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June 08, 2012


Physical readiness enhancement training teaches, motivates Soldiers to become fit

Story & photo by  Sgt. Debralee P. Crankshaw, 363rd Public Affairs Detachment

FORT MCCOY, Wis. — The 394th Combat Sustainment Support Battalion (CSSB), at the direction of the Army Reserve’s 103rd Sustainment Command (Expeditionary) (ESC), held physical readiness enhancement training (PRET) at Fort McCoy May 10-24.

“The primary mission is to take individuals who are within the 103rd ESC’s footprint that need additional improvement in their Army physical fitness training or their height and weight in order for them to be eligible for advanced schooling or military occupational specialty schooling,” said Lt. Col. Kelly D. McNeese, commander, 394th CSSB. “That is important because that is what we do as the military: to be ready both functionally and, as Soldiers, be fit.”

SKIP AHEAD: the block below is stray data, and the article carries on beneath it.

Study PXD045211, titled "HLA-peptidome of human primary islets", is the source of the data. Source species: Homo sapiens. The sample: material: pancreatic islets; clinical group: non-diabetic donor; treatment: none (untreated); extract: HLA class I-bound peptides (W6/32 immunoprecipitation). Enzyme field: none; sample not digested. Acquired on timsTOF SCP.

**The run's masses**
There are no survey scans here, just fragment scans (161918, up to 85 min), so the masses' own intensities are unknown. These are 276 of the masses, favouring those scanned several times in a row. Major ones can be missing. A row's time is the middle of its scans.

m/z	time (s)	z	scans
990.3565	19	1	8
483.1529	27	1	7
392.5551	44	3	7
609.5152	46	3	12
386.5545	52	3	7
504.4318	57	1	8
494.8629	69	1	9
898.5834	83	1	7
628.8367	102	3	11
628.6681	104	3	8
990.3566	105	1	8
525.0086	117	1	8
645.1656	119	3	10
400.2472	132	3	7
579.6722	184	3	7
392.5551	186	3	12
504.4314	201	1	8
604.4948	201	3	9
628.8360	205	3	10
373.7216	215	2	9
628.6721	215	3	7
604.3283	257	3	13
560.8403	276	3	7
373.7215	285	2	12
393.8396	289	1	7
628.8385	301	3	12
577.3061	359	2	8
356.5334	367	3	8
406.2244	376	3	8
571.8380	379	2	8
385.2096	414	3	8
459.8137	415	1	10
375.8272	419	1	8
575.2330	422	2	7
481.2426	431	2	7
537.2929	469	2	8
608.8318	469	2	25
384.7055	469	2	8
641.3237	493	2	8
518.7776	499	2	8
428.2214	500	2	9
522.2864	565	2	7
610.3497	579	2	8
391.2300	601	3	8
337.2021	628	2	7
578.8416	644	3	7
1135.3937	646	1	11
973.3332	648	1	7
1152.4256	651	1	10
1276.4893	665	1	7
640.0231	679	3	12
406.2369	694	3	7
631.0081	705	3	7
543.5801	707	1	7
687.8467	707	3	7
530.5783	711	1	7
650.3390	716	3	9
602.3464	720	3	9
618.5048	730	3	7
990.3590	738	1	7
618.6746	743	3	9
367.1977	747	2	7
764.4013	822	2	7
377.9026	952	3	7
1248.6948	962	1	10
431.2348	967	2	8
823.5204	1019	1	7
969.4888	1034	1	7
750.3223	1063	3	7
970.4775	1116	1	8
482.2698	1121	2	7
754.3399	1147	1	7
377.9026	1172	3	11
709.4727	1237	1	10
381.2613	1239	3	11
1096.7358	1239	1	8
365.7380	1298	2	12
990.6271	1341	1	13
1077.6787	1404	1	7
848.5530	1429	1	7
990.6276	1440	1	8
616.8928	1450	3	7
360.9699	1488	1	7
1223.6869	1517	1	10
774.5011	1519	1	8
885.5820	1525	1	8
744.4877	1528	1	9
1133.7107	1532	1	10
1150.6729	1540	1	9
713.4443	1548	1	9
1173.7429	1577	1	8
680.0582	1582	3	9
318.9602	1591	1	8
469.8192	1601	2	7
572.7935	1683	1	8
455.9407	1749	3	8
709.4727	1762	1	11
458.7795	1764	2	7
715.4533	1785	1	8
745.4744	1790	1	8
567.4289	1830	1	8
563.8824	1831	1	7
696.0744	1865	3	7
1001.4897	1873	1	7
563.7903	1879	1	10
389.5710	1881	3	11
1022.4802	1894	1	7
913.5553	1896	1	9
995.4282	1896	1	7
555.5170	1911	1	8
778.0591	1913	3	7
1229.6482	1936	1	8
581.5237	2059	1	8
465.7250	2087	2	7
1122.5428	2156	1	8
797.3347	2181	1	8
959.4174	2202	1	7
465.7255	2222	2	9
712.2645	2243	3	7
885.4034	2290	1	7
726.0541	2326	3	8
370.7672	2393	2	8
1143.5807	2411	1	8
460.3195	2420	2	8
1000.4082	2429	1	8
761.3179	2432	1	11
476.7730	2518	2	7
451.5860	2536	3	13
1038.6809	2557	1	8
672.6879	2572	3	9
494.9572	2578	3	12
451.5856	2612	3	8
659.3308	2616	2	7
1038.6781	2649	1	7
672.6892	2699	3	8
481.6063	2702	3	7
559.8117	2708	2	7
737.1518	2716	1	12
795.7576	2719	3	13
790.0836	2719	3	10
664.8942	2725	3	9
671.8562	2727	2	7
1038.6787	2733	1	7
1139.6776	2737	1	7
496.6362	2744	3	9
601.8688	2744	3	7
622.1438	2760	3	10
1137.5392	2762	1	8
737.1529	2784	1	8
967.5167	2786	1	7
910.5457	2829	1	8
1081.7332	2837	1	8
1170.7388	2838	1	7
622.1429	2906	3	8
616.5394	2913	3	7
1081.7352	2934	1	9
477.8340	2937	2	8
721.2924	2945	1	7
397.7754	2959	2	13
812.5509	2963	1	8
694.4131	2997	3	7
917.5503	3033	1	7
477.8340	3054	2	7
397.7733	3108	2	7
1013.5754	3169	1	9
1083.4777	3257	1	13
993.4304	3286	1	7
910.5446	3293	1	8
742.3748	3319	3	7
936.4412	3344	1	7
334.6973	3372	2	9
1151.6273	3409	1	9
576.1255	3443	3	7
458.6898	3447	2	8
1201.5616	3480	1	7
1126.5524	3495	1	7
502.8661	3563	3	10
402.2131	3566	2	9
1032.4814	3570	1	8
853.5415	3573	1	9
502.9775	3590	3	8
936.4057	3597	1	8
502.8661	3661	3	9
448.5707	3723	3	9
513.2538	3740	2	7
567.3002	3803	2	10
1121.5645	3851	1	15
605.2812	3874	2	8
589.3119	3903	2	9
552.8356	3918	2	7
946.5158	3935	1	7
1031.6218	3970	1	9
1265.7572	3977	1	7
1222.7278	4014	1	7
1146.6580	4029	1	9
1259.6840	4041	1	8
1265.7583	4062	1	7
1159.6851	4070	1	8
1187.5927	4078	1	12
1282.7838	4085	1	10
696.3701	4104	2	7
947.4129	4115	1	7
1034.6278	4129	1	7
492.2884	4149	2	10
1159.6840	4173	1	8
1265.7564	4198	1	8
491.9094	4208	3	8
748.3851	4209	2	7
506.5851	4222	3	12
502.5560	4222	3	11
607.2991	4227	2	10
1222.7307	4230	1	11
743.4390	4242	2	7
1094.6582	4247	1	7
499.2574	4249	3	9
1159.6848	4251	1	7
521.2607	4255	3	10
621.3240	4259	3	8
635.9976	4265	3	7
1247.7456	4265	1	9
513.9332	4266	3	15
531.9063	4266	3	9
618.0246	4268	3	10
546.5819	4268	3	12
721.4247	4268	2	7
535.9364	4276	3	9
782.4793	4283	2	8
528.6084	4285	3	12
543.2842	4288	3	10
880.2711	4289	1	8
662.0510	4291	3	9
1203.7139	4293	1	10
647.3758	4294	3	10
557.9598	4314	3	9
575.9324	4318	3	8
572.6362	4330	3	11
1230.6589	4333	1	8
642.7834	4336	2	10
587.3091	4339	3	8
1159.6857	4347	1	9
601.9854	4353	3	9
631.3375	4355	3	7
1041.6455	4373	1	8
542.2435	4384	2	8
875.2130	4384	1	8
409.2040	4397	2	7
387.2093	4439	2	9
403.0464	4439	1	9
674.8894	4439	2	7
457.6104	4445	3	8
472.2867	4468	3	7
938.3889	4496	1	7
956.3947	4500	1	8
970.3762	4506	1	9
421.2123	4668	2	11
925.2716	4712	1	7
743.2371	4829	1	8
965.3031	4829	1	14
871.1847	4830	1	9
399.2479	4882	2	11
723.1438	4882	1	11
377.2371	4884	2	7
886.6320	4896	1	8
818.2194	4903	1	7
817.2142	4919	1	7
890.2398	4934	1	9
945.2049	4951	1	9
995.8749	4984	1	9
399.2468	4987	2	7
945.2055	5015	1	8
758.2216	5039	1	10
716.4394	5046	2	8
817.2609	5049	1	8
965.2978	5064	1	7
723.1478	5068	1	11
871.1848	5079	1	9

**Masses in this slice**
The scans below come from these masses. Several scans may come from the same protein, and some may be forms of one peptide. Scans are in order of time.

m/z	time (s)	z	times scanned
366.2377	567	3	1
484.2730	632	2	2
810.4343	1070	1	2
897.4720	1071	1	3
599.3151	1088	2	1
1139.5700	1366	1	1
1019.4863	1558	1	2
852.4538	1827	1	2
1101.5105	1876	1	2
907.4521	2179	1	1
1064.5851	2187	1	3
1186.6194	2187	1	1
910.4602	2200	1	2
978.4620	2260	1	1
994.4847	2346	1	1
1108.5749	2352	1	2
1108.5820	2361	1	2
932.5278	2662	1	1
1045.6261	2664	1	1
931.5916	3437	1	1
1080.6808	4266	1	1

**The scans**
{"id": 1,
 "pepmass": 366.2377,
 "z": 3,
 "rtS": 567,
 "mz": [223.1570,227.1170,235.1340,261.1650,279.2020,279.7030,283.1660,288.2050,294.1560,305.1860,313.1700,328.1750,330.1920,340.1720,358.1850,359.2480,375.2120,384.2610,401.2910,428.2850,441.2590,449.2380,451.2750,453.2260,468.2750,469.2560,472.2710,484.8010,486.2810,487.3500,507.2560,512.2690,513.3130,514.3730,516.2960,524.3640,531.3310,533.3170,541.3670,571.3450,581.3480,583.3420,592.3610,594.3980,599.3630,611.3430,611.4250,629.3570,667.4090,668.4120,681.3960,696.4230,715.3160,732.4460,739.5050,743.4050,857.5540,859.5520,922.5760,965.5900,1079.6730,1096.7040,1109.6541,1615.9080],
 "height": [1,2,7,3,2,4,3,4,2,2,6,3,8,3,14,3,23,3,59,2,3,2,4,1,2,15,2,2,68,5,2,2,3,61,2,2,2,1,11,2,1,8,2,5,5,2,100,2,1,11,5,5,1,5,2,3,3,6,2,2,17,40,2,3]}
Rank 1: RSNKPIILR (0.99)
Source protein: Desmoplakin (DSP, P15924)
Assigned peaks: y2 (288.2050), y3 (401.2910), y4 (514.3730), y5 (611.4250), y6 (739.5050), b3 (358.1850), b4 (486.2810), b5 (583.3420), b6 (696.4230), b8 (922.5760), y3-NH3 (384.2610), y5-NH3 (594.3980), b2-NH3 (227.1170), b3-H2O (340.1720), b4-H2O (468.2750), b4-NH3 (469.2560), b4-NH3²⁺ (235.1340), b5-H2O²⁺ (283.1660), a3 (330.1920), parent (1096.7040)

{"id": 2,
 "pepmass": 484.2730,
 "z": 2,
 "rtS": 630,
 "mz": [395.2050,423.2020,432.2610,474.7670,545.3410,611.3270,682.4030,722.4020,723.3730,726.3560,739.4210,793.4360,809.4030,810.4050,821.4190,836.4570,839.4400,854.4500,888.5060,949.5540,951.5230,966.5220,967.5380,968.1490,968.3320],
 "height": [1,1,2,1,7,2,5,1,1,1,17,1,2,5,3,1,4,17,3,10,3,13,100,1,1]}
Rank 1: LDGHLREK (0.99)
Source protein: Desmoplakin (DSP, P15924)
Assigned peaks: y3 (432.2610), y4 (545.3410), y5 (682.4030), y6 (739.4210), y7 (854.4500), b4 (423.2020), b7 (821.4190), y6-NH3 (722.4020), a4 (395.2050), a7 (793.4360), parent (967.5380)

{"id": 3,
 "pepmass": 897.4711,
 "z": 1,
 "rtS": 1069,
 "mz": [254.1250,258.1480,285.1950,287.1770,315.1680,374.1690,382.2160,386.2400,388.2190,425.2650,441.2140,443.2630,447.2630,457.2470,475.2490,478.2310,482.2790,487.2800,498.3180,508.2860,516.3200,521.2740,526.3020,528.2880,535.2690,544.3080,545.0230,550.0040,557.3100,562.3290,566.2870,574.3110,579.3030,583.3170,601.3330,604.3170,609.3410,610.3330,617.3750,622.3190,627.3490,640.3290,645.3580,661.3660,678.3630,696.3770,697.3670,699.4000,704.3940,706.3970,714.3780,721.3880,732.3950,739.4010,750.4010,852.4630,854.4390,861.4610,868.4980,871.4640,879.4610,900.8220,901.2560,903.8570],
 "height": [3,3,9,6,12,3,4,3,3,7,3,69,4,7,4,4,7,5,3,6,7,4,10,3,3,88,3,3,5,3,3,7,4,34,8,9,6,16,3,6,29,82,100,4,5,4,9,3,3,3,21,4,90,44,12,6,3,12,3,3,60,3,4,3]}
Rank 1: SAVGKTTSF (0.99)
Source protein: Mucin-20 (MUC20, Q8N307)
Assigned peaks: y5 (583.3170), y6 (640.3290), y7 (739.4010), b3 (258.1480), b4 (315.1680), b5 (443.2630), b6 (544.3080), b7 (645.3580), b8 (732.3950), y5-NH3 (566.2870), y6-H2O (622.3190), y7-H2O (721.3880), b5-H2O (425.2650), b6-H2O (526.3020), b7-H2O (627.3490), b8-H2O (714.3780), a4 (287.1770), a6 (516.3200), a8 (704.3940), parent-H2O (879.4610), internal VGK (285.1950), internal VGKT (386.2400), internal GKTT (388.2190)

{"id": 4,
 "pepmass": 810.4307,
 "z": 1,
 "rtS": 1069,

PHOTO: Soldiers participate in Physical Readiness Enhancement Training at Fort McCoy. Photo by Sgt. Debralee P. Crankshaw
Soldiers from the Army Reserve's 103rd Sustainment Command (Expeditionary) and subordinate units, participate in Physical Readiness Enhancement Training at Fort McCoy, Wis., May 16. The 15-day course included physical training and nutritional education to improve Soldiers' Army Physical Fitness Test scores and weight control.

The 258 Soldiers in attendance from the 103rd ESC and their subordinate units used their two weeks of annual training to take part in this rigorous curriculum.